According to David Hepworth, the year he turned 21 was also the year when ‘a huge proportion of the most memorable albums ever made were released’. Having been a rock journalist for four decades, he does of course know the theory that everybody thinks music was at its best when they were young. But, as he puts it with untypical — if presumably ironic — machismo, the ‘important difference in the case of me and 1971’ is that ‘I’m right’.
The strange thing is that he might well be. If the Mercury Prize had existed in 1971, Hunky Dory, Led Zeppelin IV, Imagine, Every Picture tells a Story, Who’s Next and Sticky Fingers would have been up against at least half a dozen others that, 45 years on, rock fans of any age are likely to know better than most of the recent winners.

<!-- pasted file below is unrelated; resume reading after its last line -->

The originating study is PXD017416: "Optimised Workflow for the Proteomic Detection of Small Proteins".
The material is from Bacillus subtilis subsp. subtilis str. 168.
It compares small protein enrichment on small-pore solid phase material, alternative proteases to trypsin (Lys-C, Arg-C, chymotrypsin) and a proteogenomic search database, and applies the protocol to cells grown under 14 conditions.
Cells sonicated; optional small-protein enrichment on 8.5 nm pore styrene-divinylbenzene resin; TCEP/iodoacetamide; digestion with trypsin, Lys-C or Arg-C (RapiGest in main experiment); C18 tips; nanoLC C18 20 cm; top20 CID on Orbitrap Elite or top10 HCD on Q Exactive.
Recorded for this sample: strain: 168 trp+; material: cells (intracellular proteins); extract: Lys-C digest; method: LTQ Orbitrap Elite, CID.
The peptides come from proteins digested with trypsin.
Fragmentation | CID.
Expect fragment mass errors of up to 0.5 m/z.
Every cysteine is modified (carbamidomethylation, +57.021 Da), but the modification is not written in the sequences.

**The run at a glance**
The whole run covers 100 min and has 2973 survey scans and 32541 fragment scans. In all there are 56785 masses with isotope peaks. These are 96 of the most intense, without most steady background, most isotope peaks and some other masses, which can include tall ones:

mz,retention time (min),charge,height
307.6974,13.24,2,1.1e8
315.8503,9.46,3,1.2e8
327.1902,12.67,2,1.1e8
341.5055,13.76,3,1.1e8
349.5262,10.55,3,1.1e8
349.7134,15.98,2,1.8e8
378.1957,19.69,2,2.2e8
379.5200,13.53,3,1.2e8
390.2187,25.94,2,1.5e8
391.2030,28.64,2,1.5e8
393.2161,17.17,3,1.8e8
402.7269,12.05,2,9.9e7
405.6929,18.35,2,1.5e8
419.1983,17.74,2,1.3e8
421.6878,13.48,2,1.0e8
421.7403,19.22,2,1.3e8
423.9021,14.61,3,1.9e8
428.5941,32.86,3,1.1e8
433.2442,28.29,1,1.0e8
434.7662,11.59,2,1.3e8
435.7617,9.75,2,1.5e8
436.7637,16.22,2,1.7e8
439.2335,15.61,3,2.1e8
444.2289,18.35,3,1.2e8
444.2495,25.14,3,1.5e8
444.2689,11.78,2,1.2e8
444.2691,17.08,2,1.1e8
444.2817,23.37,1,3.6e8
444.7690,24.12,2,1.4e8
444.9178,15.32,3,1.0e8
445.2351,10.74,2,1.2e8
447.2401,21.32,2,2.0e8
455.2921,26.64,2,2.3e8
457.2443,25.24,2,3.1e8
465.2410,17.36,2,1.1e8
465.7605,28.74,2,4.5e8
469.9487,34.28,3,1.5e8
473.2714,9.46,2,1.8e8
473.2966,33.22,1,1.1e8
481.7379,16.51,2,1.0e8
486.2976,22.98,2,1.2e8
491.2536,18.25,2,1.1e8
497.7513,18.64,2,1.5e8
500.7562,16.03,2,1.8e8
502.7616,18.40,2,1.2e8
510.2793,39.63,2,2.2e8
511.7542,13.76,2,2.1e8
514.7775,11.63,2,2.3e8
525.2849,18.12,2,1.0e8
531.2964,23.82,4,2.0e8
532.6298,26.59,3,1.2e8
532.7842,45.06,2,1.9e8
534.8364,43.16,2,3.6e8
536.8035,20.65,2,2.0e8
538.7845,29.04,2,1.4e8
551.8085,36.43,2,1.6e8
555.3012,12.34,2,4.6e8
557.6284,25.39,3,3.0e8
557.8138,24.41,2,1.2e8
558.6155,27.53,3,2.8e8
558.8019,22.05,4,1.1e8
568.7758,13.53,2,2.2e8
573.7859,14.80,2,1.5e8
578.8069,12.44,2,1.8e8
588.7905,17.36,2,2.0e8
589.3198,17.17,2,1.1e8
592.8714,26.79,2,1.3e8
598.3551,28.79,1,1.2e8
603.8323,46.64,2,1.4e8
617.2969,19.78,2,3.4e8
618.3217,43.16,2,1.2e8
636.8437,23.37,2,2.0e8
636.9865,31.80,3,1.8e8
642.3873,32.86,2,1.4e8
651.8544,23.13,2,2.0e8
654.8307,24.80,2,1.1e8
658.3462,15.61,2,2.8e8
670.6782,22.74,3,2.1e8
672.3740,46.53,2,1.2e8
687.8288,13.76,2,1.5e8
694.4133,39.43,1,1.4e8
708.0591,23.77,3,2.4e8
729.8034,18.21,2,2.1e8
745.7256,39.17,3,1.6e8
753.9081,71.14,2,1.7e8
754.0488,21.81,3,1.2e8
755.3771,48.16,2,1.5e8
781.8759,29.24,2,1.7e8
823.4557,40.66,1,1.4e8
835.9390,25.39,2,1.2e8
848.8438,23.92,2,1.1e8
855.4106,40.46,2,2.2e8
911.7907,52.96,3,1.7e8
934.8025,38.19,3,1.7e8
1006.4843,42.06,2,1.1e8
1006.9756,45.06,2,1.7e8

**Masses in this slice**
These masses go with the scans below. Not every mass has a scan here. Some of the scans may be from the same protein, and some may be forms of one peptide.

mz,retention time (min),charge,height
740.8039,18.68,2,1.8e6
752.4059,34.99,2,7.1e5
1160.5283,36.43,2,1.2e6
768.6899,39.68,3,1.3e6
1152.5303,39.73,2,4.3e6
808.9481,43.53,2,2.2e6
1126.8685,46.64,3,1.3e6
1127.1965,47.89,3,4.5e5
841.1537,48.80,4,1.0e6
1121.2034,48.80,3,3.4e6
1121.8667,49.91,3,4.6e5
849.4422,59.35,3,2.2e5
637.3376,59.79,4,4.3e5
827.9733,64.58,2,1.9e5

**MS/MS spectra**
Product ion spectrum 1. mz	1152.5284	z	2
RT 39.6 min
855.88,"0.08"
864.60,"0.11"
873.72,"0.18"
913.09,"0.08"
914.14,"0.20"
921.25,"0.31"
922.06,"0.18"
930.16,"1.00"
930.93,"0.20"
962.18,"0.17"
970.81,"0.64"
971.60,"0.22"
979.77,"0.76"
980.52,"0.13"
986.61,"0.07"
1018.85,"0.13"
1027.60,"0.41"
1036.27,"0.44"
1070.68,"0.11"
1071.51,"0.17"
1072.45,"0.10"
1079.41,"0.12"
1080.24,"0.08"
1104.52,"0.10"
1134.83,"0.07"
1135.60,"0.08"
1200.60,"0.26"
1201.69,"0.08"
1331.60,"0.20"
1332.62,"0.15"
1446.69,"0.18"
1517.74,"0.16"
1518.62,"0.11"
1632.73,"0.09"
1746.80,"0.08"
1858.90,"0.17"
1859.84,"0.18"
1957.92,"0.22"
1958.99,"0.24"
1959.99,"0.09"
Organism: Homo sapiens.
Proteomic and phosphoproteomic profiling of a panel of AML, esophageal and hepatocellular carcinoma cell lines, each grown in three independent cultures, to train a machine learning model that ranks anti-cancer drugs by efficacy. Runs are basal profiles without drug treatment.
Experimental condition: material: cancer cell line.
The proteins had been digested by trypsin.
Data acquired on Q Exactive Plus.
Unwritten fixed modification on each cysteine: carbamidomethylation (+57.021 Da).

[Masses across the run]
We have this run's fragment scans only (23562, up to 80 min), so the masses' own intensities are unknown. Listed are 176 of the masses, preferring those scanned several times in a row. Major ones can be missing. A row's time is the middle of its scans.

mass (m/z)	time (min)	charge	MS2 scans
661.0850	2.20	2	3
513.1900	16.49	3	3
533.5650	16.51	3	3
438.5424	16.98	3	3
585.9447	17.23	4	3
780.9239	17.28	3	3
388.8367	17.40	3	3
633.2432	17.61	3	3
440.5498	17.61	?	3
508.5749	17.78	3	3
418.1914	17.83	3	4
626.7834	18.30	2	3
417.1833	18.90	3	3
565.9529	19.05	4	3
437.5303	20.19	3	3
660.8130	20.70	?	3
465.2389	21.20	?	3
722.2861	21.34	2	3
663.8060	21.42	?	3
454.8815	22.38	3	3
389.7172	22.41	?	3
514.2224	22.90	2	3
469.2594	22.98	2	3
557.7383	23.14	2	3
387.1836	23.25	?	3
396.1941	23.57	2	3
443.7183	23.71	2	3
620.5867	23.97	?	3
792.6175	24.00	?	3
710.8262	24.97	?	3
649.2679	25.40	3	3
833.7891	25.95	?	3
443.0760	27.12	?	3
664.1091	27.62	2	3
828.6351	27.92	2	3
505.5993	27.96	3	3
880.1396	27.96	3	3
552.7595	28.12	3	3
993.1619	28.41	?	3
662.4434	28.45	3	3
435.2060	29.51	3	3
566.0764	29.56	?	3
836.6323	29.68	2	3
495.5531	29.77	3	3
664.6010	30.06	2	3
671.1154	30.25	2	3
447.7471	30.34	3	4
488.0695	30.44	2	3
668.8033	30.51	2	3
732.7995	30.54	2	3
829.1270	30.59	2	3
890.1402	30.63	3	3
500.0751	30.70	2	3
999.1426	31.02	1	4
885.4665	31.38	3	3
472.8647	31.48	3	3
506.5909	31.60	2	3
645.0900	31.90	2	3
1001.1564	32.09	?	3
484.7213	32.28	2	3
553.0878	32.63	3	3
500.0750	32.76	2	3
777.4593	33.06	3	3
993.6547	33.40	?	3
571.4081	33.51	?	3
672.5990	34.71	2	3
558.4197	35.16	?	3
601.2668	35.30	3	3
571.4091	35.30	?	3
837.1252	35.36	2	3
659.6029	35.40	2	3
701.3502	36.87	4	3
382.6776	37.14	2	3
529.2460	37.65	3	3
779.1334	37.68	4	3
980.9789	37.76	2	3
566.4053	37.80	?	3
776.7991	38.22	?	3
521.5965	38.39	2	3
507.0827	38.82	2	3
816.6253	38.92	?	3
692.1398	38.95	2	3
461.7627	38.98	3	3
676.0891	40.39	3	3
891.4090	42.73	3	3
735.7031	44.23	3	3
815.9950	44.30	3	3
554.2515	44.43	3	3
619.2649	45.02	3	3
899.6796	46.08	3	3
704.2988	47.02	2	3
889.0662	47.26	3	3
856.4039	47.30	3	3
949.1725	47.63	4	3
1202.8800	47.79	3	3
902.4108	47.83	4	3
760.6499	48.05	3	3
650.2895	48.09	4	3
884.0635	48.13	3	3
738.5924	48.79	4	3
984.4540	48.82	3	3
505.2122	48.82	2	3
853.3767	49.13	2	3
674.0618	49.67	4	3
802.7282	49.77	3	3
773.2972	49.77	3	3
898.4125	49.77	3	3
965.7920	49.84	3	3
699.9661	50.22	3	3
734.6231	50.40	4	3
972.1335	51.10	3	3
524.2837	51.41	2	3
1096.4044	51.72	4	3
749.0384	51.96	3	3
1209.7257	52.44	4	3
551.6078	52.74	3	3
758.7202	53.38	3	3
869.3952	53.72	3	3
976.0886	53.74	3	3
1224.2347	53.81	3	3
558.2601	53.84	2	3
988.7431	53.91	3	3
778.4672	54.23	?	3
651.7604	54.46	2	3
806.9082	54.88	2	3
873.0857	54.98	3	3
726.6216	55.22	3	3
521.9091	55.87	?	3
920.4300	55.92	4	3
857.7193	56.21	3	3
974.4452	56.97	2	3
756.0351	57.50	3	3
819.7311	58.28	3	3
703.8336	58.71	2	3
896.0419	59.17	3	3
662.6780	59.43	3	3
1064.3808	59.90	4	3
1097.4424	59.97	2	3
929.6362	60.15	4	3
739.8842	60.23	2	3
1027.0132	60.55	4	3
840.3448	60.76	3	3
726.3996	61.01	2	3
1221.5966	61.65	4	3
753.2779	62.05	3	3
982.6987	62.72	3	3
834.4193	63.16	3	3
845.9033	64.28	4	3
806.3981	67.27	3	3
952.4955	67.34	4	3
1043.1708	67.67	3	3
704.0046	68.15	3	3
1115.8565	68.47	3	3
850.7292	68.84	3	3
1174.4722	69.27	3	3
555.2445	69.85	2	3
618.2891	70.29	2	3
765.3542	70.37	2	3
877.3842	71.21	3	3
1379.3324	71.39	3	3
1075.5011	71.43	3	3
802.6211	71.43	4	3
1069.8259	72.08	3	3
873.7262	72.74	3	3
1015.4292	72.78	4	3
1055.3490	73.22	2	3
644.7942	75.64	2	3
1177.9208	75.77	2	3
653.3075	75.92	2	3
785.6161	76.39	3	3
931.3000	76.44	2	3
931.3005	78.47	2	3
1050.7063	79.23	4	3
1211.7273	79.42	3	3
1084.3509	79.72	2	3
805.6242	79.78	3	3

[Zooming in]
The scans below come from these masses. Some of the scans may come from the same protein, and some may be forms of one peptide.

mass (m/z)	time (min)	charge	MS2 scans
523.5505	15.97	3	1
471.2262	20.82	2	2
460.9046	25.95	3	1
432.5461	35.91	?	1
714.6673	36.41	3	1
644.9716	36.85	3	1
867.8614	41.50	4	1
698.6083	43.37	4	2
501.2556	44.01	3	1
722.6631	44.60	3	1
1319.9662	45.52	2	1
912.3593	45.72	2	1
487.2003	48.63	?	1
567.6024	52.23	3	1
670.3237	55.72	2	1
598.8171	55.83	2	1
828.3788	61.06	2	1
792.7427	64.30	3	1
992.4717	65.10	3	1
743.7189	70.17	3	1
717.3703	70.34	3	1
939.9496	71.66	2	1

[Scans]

And that’s just the albums from Britain. The same year also produced Joni Mitchell’s Blue, Marvin Gaye’s What’s Going On, Neil Young’s Harvest and the record that, by Hepworth’s reckoning, ‘invented the album business’. Made in just five three-hour sessions in January 1971, Carole King’s Tapestry was released with very little fanfare. Yet, 25 million sales later, the recent news that the 74-year-old King will perform it this summer in Hyde Park was greeted with levels of grateful excitement the returning Christ might settle for.
On the whole, this is a state of affairs we now take so much for granted (Carole King? Tapestry? Who wouldn’t be excited?) that it’s easy to forget how unimaginable it would once have been — not least in 1971. Fortunately, one of the many strengths of Hepworth’s book is that it combines both perspectives: emphasising how much a part of 21st-century life these albums remain, while also reminding us that, back when they were made, what most people took for granted was pop’s lack of a shelf life.